If the principle is a good one, that is, if aversive stimulation will improve people’s behavior, it seems reasonable to apply the idea to doctors themselves. After all, these guys are frustrated by their inability to deal with childhood obesity. Maybe it is just the absence of aversive stimulation.  Shouldn’t we pay Lustig and other pediatricians if and only if they can really help patients lose weight.  The pediatrician’s bill is a kind of  “tax” on the patient and even my co-pay is probably more than the anticipated tax on soda would be.  Removing it would implement negative reinforcement for the doctor.  And one justification for a punitive approach is that the revenue stream will be used for obesity programs.  So, since these programs clearly fail, shouldn’t we stop paying for them.  It’s simple: pediatricians only get paid for success. More important, academic pediatricians should lose custody of their federal grants if they cannot demonstrate that they are really experts.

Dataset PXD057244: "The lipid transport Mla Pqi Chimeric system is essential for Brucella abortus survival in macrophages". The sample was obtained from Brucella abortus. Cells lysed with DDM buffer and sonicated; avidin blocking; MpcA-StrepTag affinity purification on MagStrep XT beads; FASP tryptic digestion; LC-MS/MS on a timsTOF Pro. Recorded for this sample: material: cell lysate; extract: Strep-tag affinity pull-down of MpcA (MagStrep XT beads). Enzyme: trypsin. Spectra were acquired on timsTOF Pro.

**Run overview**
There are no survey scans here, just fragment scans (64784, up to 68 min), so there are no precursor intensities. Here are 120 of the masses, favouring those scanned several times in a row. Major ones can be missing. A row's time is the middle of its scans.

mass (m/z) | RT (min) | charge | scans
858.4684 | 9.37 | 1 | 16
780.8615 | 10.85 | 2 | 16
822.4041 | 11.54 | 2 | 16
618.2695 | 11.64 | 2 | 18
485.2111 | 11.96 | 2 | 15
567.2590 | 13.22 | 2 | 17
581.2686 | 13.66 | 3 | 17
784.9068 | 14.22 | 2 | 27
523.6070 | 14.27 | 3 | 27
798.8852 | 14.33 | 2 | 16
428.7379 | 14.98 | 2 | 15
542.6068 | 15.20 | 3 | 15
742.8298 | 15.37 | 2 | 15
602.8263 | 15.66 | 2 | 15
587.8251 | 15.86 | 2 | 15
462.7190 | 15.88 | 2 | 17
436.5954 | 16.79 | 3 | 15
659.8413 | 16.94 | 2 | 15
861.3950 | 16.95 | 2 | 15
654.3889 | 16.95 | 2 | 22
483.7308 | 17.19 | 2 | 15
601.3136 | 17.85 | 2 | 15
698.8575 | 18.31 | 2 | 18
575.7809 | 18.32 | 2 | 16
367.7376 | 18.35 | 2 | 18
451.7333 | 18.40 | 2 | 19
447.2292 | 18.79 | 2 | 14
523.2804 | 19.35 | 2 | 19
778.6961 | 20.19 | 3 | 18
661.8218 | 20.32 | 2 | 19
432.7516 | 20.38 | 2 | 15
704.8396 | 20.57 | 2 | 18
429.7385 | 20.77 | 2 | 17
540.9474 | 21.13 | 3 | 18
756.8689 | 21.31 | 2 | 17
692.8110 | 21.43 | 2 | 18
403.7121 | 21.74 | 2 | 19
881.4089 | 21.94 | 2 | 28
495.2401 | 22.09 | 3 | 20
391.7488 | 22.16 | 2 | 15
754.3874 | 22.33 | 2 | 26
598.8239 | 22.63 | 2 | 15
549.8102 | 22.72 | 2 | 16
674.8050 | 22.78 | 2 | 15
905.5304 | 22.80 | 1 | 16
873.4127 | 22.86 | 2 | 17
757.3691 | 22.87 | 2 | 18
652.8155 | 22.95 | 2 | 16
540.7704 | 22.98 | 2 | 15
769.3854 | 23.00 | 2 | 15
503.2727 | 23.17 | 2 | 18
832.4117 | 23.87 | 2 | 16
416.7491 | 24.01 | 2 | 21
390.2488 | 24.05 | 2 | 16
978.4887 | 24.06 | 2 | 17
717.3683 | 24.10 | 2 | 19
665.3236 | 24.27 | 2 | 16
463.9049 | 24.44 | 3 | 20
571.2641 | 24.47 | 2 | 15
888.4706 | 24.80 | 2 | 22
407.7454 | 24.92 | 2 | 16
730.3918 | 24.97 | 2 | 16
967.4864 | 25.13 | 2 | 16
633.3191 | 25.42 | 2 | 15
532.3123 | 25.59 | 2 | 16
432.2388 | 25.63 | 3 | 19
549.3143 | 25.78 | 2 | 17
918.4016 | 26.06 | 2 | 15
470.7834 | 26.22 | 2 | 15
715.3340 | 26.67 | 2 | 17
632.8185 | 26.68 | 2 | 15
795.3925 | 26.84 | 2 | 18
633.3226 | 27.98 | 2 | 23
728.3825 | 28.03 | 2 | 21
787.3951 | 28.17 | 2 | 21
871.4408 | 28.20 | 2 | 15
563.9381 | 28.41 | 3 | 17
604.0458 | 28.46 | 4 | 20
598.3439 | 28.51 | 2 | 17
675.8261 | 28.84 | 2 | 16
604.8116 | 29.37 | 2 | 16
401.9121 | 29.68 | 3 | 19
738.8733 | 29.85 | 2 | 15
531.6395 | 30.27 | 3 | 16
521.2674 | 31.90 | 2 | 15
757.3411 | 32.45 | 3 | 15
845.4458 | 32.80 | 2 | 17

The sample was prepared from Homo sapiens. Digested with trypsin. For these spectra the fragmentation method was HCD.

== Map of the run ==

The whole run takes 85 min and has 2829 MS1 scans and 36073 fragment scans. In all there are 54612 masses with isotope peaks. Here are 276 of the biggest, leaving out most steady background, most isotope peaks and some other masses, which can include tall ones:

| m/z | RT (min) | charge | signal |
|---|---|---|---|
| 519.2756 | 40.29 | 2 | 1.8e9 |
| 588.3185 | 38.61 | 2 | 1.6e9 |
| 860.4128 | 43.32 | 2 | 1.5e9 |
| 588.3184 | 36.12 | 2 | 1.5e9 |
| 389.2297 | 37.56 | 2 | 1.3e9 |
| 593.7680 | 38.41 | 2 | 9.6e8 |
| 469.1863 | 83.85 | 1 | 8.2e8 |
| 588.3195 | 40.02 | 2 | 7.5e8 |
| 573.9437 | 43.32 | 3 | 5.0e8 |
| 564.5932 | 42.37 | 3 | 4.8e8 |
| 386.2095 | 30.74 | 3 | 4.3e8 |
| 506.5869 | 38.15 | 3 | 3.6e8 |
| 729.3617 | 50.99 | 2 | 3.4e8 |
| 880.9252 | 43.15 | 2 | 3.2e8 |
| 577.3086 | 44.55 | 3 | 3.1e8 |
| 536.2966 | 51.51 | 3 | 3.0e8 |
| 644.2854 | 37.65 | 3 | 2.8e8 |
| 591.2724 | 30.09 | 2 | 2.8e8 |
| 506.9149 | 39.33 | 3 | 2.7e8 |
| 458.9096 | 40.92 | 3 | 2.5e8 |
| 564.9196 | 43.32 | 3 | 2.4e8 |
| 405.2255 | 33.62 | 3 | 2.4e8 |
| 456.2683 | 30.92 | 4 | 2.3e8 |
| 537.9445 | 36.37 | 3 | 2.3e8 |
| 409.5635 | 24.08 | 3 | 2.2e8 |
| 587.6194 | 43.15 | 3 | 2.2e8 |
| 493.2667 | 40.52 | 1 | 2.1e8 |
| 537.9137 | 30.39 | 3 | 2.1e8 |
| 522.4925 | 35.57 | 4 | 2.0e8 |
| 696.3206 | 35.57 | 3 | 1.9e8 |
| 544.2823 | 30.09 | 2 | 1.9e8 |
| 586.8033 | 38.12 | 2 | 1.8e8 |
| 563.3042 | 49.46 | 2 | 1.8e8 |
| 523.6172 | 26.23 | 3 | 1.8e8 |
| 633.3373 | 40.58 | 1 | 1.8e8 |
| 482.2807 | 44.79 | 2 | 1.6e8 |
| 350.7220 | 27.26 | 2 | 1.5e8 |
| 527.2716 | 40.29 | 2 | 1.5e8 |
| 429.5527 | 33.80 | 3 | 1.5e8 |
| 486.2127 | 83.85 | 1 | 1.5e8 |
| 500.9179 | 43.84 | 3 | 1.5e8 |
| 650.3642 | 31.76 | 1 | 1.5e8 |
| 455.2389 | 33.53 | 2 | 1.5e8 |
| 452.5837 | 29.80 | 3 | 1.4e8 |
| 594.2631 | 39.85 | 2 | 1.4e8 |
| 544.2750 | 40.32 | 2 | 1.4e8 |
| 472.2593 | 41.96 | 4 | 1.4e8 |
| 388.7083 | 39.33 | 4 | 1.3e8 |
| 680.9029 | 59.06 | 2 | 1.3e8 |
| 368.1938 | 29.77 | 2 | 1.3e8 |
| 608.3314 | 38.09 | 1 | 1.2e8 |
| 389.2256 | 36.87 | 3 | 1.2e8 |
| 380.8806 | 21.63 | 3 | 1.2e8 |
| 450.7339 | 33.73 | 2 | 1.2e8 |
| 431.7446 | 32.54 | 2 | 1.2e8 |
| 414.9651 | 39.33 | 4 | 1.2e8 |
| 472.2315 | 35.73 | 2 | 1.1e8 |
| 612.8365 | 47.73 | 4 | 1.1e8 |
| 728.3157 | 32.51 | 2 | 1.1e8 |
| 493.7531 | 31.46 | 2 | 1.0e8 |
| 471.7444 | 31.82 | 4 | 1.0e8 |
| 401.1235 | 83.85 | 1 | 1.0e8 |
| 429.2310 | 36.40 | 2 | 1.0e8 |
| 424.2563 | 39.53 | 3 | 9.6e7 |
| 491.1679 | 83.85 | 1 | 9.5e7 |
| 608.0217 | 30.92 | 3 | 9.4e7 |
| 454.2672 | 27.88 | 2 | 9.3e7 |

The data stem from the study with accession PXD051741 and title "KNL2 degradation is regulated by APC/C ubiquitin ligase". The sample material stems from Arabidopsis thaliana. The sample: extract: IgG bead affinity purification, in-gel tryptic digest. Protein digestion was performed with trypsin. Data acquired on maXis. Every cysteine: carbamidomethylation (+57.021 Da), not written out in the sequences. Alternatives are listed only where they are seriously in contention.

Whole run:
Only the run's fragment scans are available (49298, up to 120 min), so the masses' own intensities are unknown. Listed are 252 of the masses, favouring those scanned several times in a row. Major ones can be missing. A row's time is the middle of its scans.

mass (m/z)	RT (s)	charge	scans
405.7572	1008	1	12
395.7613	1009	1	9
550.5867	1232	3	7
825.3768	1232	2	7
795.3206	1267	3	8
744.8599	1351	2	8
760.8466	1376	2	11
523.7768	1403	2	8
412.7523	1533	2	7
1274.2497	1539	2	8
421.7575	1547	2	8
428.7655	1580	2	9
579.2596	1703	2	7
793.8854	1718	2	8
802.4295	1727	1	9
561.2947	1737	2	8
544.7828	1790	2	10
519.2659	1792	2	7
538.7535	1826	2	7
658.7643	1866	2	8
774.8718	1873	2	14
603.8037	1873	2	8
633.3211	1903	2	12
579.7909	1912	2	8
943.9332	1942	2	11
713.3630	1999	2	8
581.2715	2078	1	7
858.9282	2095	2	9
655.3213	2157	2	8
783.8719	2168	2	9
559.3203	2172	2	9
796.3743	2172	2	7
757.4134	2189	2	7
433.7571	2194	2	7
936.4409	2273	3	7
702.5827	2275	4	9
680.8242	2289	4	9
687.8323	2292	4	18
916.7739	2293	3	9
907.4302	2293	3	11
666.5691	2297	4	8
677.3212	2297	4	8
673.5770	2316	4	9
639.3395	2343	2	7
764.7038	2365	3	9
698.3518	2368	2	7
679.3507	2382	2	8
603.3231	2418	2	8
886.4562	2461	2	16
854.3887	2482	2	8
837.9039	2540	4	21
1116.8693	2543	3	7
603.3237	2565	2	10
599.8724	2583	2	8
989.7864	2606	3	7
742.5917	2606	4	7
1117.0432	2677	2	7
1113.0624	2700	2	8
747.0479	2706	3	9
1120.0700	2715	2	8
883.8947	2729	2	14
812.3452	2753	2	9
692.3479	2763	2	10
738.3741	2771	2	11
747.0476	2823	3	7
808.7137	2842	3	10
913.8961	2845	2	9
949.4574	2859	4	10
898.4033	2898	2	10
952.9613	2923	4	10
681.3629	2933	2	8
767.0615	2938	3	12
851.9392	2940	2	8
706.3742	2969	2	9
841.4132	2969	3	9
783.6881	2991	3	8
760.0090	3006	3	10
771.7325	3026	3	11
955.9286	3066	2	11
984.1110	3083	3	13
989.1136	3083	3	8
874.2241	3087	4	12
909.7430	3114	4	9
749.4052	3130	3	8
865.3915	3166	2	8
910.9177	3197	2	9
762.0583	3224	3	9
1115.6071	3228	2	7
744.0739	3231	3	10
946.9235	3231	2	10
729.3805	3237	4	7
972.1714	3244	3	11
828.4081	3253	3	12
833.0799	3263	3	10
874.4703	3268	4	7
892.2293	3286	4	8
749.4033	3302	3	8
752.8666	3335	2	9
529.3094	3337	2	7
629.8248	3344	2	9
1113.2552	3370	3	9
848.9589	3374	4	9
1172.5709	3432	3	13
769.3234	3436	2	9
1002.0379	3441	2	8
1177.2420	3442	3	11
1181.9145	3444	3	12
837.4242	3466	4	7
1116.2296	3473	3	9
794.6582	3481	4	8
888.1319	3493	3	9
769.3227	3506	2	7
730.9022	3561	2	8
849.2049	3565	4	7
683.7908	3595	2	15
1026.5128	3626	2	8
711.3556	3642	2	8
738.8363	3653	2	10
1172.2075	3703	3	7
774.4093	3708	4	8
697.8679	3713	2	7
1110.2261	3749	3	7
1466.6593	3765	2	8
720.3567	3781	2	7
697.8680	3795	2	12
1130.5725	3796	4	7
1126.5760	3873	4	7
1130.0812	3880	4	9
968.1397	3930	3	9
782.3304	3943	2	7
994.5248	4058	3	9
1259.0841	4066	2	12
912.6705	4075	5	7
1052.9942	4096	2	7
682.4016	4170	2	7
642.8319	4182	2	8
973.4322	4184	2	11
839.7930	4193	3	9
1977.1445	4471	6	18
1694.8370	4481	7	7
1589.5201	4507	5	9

Avoiding ad hominem is tough. Lustig’s Nature paper contains the single stupidest line in the history of the journal —  in suggesting that fructose has the same toxic effect on the liver as alcohol he says “This is no surprise, because alcohol is derived from the fermentation of sugar” — but nobody would suggest that Lustig is stupid. Also, whereas the lipophobes, as Michael Pollan calls them, are able to dish it out, they are quick to take offense.  On the other hand, once you step out of the science arena into public policy and especially when you want to bear down on my family, the rules are different.  Anyway, names are hard to resist.  Did we not win World War II because we had General Eisenhower (Ger. Iron cutter) while even the German general staff at the time used to refer to General Keitel as Lakeitel because he was Hitler’s lackey?  April Smith says that I am only allowed to make fun of somebody’s name if they are male, over 50 and make more than $ 150, 000 a year. Until they institute my “taxation” plan on pediatricians, I am probably on target with David Ludwig.